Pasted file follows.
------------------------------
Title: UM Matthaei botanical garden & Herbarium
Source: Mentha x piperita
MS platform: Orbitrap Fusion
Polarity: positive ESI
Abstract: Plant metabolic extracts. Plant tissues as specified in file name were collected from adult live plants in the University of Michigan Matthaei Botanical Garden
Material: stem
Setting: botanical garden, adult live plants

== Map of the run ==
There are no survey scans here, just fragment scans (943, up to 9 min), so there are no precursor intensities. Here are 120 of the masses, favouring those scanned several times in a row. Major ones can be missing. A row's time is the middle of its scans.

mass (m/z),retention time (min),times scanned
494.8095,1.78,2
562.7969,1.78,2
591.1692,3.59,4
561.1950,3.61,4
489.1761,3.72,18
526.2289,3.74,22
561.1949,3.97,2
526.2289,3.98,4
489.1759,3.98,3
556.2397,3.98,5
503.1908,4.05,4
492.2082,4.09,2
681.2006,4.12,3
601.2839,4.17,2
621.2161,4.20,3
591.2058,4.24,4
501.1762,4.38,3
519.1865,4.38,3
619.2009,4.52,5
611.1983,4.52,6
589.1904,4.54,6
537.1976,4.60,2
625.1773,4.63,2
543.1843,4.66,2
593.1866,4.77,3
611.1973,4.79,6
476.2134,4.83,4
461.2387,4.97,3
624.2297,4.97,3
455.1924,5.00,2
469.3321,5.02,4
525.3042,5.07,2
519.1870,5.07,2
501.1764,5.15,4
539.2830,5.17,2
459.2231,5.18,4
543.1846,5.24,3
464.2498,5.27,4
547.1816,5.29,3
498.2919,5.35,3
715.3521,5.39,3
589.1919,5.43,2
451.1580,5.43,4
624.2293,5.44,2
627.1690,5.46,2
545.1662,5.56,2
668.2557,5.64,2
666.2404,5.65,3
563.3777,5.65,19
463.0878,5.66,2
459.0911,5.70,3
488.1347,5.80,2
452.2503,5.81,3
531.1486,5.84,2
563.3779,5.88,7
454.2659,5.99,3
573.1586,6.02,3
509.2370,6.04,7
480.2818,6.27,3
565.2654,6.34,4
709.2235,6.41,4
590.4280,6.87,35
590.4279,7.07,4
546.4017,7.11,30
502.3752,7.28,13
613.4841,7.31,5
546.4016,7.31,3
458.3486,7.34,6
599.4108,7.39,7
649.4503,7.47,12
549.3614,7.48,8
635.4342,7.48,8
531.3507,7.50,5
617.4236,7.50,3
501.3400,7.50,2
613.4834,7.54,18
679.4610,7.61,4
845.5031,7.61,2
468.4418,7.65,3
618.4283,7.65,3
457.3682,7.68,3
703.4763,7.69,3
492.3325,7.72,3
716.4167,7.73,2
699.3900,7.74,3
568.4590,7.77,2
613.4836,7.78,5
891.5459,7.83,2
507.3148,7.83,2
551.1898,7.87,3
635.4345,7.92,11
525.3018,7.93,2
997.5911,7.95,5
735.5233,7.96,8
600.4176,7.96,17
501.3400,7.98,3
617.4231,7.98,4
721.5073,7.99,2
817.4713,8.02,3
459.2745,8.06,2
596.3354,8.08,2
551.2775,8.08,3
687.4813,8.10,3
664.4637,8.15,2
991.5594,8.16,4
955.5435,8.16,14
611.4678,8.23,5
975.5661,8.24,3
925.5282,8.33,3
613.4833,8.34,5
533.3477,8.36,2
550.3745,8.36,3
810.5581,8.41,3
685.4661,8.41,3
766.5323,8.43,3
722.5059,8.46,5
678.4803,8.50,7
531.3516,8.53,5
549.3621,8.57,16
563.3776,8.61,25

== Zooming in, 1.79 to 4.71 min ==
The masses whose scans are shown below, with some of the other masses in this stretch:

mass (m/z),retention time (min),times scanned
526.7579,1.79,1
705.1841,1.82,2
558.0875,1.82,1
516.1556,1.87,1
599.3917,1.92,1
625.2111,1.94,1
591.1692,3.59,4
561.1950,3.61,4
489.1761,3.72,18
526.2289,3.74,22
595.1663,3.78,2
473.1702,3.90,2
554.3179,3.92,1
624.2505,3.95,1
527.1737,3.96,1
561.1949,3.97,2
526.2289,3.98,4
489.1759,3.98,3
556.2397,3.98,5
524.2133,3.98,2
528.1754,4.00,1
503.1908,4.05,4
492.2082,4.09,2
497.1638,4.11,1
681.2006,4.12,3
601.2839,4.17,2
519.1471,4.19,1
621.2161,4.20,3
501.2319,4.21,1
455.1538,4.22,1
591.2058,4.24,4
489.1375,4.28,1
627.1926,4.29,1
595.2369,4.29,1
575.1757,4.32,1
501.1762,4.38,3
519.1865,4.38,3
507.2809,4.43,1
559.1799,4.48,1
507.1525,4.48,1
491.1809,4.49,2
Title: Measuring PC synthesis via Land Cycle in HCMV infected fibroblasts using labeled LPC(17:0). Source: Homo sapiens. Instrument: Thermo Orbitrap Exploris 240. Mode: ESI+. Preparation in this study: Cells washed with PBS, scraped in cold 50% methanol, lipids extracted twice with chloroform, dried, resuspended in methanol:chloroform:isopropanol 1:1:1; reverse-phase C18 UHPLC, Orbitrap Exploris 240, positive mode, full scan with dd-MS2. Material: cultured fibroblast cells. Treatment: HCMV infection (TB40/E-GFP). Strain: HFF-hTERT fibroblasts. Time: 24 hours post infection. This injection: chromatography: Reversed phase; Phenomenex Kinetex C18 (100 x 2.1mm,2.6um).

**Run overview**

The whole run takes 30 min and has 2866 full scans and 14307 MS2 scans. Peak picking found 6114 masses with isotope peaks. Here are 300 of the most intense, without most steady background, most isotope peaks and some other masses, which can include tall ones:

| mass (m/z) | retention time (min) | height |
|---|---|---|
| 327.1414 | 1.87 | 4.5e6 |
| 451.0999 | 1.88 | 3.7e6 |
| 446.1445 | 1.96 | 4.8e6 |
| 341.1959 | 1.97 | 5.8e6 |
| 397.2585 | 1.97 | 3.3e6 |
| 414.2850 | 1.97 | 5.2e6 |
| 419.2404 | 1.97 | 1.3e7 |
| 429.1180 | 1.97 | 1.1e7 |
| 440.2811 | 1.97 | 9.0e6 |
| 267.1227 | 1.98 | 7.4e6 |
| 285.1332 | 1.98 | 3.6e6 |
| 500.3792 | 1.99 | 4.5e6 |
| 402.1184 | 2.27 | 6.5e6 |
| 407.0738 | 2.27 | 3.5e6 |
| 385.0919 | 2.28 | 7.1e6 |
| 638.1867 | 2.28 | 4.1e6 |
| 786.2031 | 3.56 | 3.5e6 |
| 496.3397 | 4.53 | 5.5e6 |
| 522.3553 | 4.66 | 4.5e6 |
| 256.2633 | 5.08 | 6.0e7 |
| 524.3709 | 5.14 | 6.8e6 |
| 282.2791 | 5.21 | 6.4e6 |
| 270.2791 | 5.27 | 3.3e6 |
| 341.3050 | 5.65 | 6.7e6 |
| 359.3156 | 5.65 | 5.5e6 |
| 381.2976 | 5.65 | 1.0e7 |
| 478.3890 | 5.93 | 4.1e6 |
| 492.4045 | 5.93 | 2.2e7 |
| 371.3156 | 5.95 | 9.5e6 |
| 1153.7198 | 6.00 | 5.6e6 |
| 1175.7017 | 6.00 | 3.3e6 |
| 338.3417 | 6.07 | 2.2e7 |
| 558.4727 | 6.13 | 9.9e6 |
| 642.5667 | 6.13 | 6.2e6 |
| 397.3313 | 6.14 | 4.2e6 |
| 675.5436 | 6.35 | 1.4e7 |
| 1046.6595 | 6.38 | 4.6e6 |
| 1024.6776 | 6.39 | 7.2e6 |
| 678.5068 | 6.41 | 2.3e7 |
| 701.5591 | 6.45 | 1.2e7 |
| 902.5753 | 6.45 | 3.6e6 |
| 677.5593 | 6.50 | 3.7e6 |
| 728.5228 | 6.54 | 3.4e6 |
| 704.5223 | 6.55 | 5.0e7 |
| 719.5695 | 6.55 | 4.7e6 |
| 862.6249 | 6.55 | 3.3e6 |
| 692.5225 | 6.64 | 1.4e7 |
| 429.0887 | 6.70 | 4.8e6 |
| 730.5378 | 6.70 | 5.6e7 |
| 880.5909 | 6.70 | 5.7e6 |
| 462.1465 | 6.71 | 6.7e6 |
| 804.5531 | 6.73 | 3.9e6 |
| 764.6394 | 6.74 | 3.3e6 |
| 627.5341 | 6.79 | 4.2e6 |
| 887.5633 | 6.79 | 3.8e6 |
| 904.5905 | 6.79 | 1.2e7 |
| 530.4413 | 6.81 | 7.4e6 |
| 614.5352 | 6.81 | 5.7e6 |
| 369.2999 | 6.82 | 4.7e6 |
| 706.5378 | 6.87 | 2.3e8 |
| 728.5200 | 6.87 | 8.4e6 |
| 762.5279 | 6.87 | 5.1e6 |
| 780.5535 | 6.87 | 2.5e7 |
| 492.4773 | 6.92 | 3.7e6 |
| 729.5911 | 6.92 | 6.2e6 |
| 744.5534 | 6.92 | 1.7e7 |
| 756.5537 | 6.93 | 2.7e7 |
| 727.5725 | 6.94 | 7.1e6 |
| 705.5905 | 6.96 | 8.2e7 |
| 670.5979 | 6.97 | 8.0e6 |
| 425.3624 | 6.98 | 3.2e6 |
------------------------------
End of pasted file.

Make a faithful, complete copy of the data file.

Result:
Title: UM Matthaei botanical garden & Herbarium
Source: Mentha x piperita
MS platform: Orbitrap Fusion
Polarity: positive ESI
Abstract: Plant metabolic extracts. Plant tissues as specified in file name were collected from adult live plants in the University of Michigan Matthaei Botanical Garden
Material: stem
Setting: botanical garden, adult live plants

== Map of the run ==
There are no survey scans here, just fragment scans (943, up to 9 min), so there are no precursor intensities. Here are 120 of the masses, favouring those scanned several times in a row. Major ones can be missing. A row's time is the middle of its scans.

mass (m/z),retention time (min),times scanned
494.8095,1.78,2
562.7969,1.78,2
591.1692,3.59,4
561.1950,3.61,4
489.1761,3.72,18
526.2289,3.74,22
561.1949,3.97,2
526.2289,3.98,4
489.1759,3.98,3
556.2397,3.98,5
503.1908,4.05,4
492.2082,4.09,2
681.2006,4.12,3
601.2839,4.17,2
621.2161,4.20,3
591.2058,4.24,4
501.1762,4.38,3
519.1865,4.38,3
619.2009,4.52,5
611.1983,4.52,6
589.1904,4.54,6
537.1976,4.60,2
625.1773,4.63,2
543.1843,4.66,2
593.1866,4.77,3
611.1973,4.79,6
476.2134,4.83,4
461.2387,4.97,3
624.2297,4.97,3
455.1924,5.00,2
469.3321,5.02,4
525.3042,5.07,2
519.1870,5.07,2
501.1764,5.15,4
539.2830,5.17,2
459.2231,5.18,4
543.1846,5.24,3
464.2498,5.27,4
547.1816,5.29,3
498.2919,5.35,3
715.3521,5.39,3
589.1919,5.43,2
451.1580,5.43,4
624.2293,5.44,2
627.1690,5.46,2
545.1662,5.56,2
668.2557,5.64,2
666.2404,5.65,3
563.3777,5.65,19
463.0878,5.66,2
459.0911,5.70,3
488.1347,5.80,2
452.2503,5.81,3
531.1486,5.84,2
563.3779,5.88,7
454.2659,5.99,3
573.1586,6.02,3
509.2370,6.04,7
480.2818,6.27,3
565.2654,6.34,4
709.2235,6.41,4
590.4280,6.87,35
590.4279,7.07,4
546.4017,7.11,30
502.3752,7.28,13
613.4841,7.31,5
546.4016,7.31,3
458.3486,7.34,6
599.4108,7.39,7
649.4503,7.47,12
549.3614,7.48,8
635.4342,7.48,8
531.3507,7.50,5
617.4236,7.50,3
501.3400,7.50,2
613.4834,7.54,18
679.4610,7.61,4
845.5031,7.61,2
468.4418,7.65,3
618.4283,7.65,3
457.3682,7.68,3
703.4763,7.69,3
492.3325,7.72,3
716.4167,7.73,2
699.3900,7.74,3
568.4590,7.77,2
613.4836,7.78,5
891.5459,7.83,2
507.3148,7.83,2
551.1898,7.87,3
635.4345,7.92,11
525.3018,7.93,2
997.5911,7.95,5
735.5233,7.96,8
600.4176,7.96,17
501.3400,7.98,3
617.4231,7.98,4
721.5073,7.99,2
817.4713,8.02,3
459.2745,8.06,2
596.3354,8.08,2
551.2775,8.08,3
687.4813,8.10,3
664.4637,8.15,2
991.5594,8.16,4
955.5435,8.16,14
611.4678,8.23,5
975.5661,8.24,3
925.5282,8.33,3
613.4833,8.34,5
533.3477,8.36,2
550.3745,8.36,3
810.5581,8.41,3
685.4661,8.41,3
766.5323,8.43,3
722.5059,8.46,5
678.4803,8.50,7
531.3516,8.53,5
549.3621,8.57,16
563.3776,8.61,25

== Zooming in, 1.79 to 4.71 min ==
The masses whose scans are shown below, with some of the other masses in this stretch:

mass (m/z),retention time (min),times scanned
526.7579,1.79,1
705.1841,1.82,2
558.0875,1.82,1
516.1556,1.87,1
599.3917,1.92,1
625.2111,1.94,1
591.1692,3.59,4
561.1950,3.61,4
489.1761,3.72,18
526.2289,3.74,22
595.1663,3.78,2
473.1702,3.90,2
554.3179,3.92,1
624.2505,3.95,1
527.1737,3.96,1
561.1949,3.97,2
526.2289,3.98,4
489.1759,3.98,3
556.2397,3.98,5
524.2133,3.98,2
528.1754,4.00,1
503.1908,4.05,4
492.2082,4.09,2
497.1638,4.11,1
681.2006,4.12,3
601.2839,4.17,2
519.1471,4.19,1
621.2161,4.20,3
501.2319,4.21,1
455.1538,4.22,1
591.2058,4.24,4
489.1375,4.28,1
627.1926,4.29,1
595.2369,4.29,1
575.1757,4.32,1
501.1762,4.38,3
519.1865,4.38,3
507.2809,4.43,1
559.1799,4.48,1
507.1525,4.48,1
491.1809,4.49,2
Title: Measuring PC synthesis via Land Cycle in HCMV infected fibroblasts using labeled LPC(17:0). Source: Homo sapiens. Instrument: Thermo Orbitrap Exploris 240. Mode: ESI+. Preparation in this study: Cells washed with PBS, scraped in cold 50% methanol, lipids extracted twice with chloroform, dried, resuspended in methanol:chloroform:isopropanol 1:1:1; reverse-phase C18 UHPLC, Orbitrap Exploris 240, positive mode, full scan with dd-MS2. Material: cultured fibroblast cells. Treatment: HCMV infection (TB40/E-GFP). Strain: HFF-hTERT fibroblasts. Time: 24 hours post infection. This injection: chromatography: Reversed phase; Phenomenex Kinetex C18 (100 x 2.1mm,2.6um).

**Run overview**

The whole run takes 30 min and has 2866 full scans and 14307 MS2 scans. Peak picking found 6114 masses with isotope peaks. Here are 300 of the most intense, without most steady background, most isotope peaks and some other masses, which can include tall ones:

| mass (m/z) | retention time (min) | height |
|---|---|---|
| 327.1414 | 1.87 | 4.5e6 |
| 451.0999 | 1.88 | 3.7e6 |
| 446.1445 | 1.96 | 4.8e6 |
| 341.1959 | 1.97 | 5.8e6 |
| 397.2585 | 1.97 | 3.3e6 |
| 414.2850 | 1.97 | 5.2e6 |
| 419.2404 | 1.97 | 1.3e7 |
| 429.1180 | 1.97 | 1.1e7 |
| 440.2811 | 1.97 | 9.0e6 |
| 267.1227 | 1.98 | 7.4e6 |
| 285.1332 | 1.98 | 3.6e6 |
| 500.3792 | 1.99 | 4.5e6 |
| 402.1184 | 2.27 | 6.5e6 |
| 407.0738 | 2.27 | 3.5e6 |
| 385.0919 | 2.28 | 7.1e6 |
| 638.1867 | 2.28 | 4.1e6 |
| 786.2031 | 3.56 | 3.5e6 |
| 496.3397 | 4.53 | 5.5e6 |
| 522.3553 | 4.66 | 4.5e6 |
| 256.2633 | 5.08 | 6.0e7 |
| 524.3709 | 5.14 | 6.8e6 |
| 282.2791 | 5.21 | 6.4e6 |
| 270.2791 | 5.27 | 3.3e6 |
| 341.3050 | 5.65 | 6.7e6 |
| 359.3156 | 5.65 | 5.5e6 |
| 381.2976 | 5.65 | 1.0e7 |
| 478.3890 | 5.93 | 4.1e6 |
| 492.4045 | 5.93 | 2.2e7 |
| 371.3156 | 5.95 | 9.5e6 |
| 1153.7198 | 6.00 | 5.6e6 |
| 1175.7017 | 6.00 | 3.3e6 |
| 338.3417 | 6.07 | 2.2e7 |
| 558.4727 | 6.13 | 9.9e6 |
| 642.5667 | 6.13 | 6.2e6 |
| 397.3313 | 6.14 | 4.2e6 |
| 675.5436 | 6.35 | 1.4e7 |
| 1046.6595 | 6.38 | 4.6e6 |
| 1024.6776 | 6.39 | 7.2e6 |
| 678.5068 | 6.41 | 2.3e7 |
| 701.5591 | 6.45 | 1.2e7 |
| 902.5753 | 6.45 | 3.6e6 |
| 677.5593 | 6.50 | 3.7e6 |
| 728.5228 | 6.54 | 3.4e6 |
| 704.5223 | 6.55 | 5.0e7 |
| 719.5695 | 6.55 | 4.7e6 |
| 862.6249 | 6.55 | 3.3e6 |
| 692.5225 | 6.64 | 1.4e7 |
| 429.0887 | 6.70 | 4.8e6 |
| 730.5378 | 6.70 | 5.6e7 |
| 880.5909 | 6.70 | 5.7e6 |
| 462.1465 | 6.71 | 6.7e6 |
| 804.5531 | 6.73 | 3.9e6 |
| 764.6394 | 6.74 | 3.3e6 |
| 627.5341 | 6.79 | 4.2e6 |
| 887.5633 | 6.79 | 3.8e6 |
| 904.5905 | 6.79 | 1.2e7 |
| 530.4413 | 6.81 | 7.4e6 |
| 614.5352 | 6.81 | 5.7e6 |
| 369.2999 | 6.82 | 4.7e6 |
| 706.5378 | 6.87 | 2.3e8 |
| 728.5200 | 6.87 | 8.4e6 |
| 762.5279 | 6.87 | 5.1e6 |
| 780.5535 | 6.87 | 2.5e7 |
| 492.4773 | 6.92 | 3.7e6 |
| 729.5911 | 6.92 | 6.2e6 |
| 744.5534 | 6.92 | 1.7e7 |
| 756.5537 | 6.93 | 2.7e7 |
| 727.5725 | 6.94 | 7.1e6 |
| 705.5905 | 6.96 | 8.2e7 |
| 670.5979 | 6.97 | 8.0e6 |
| 425.3624 | 6.98 | 3.2e6 |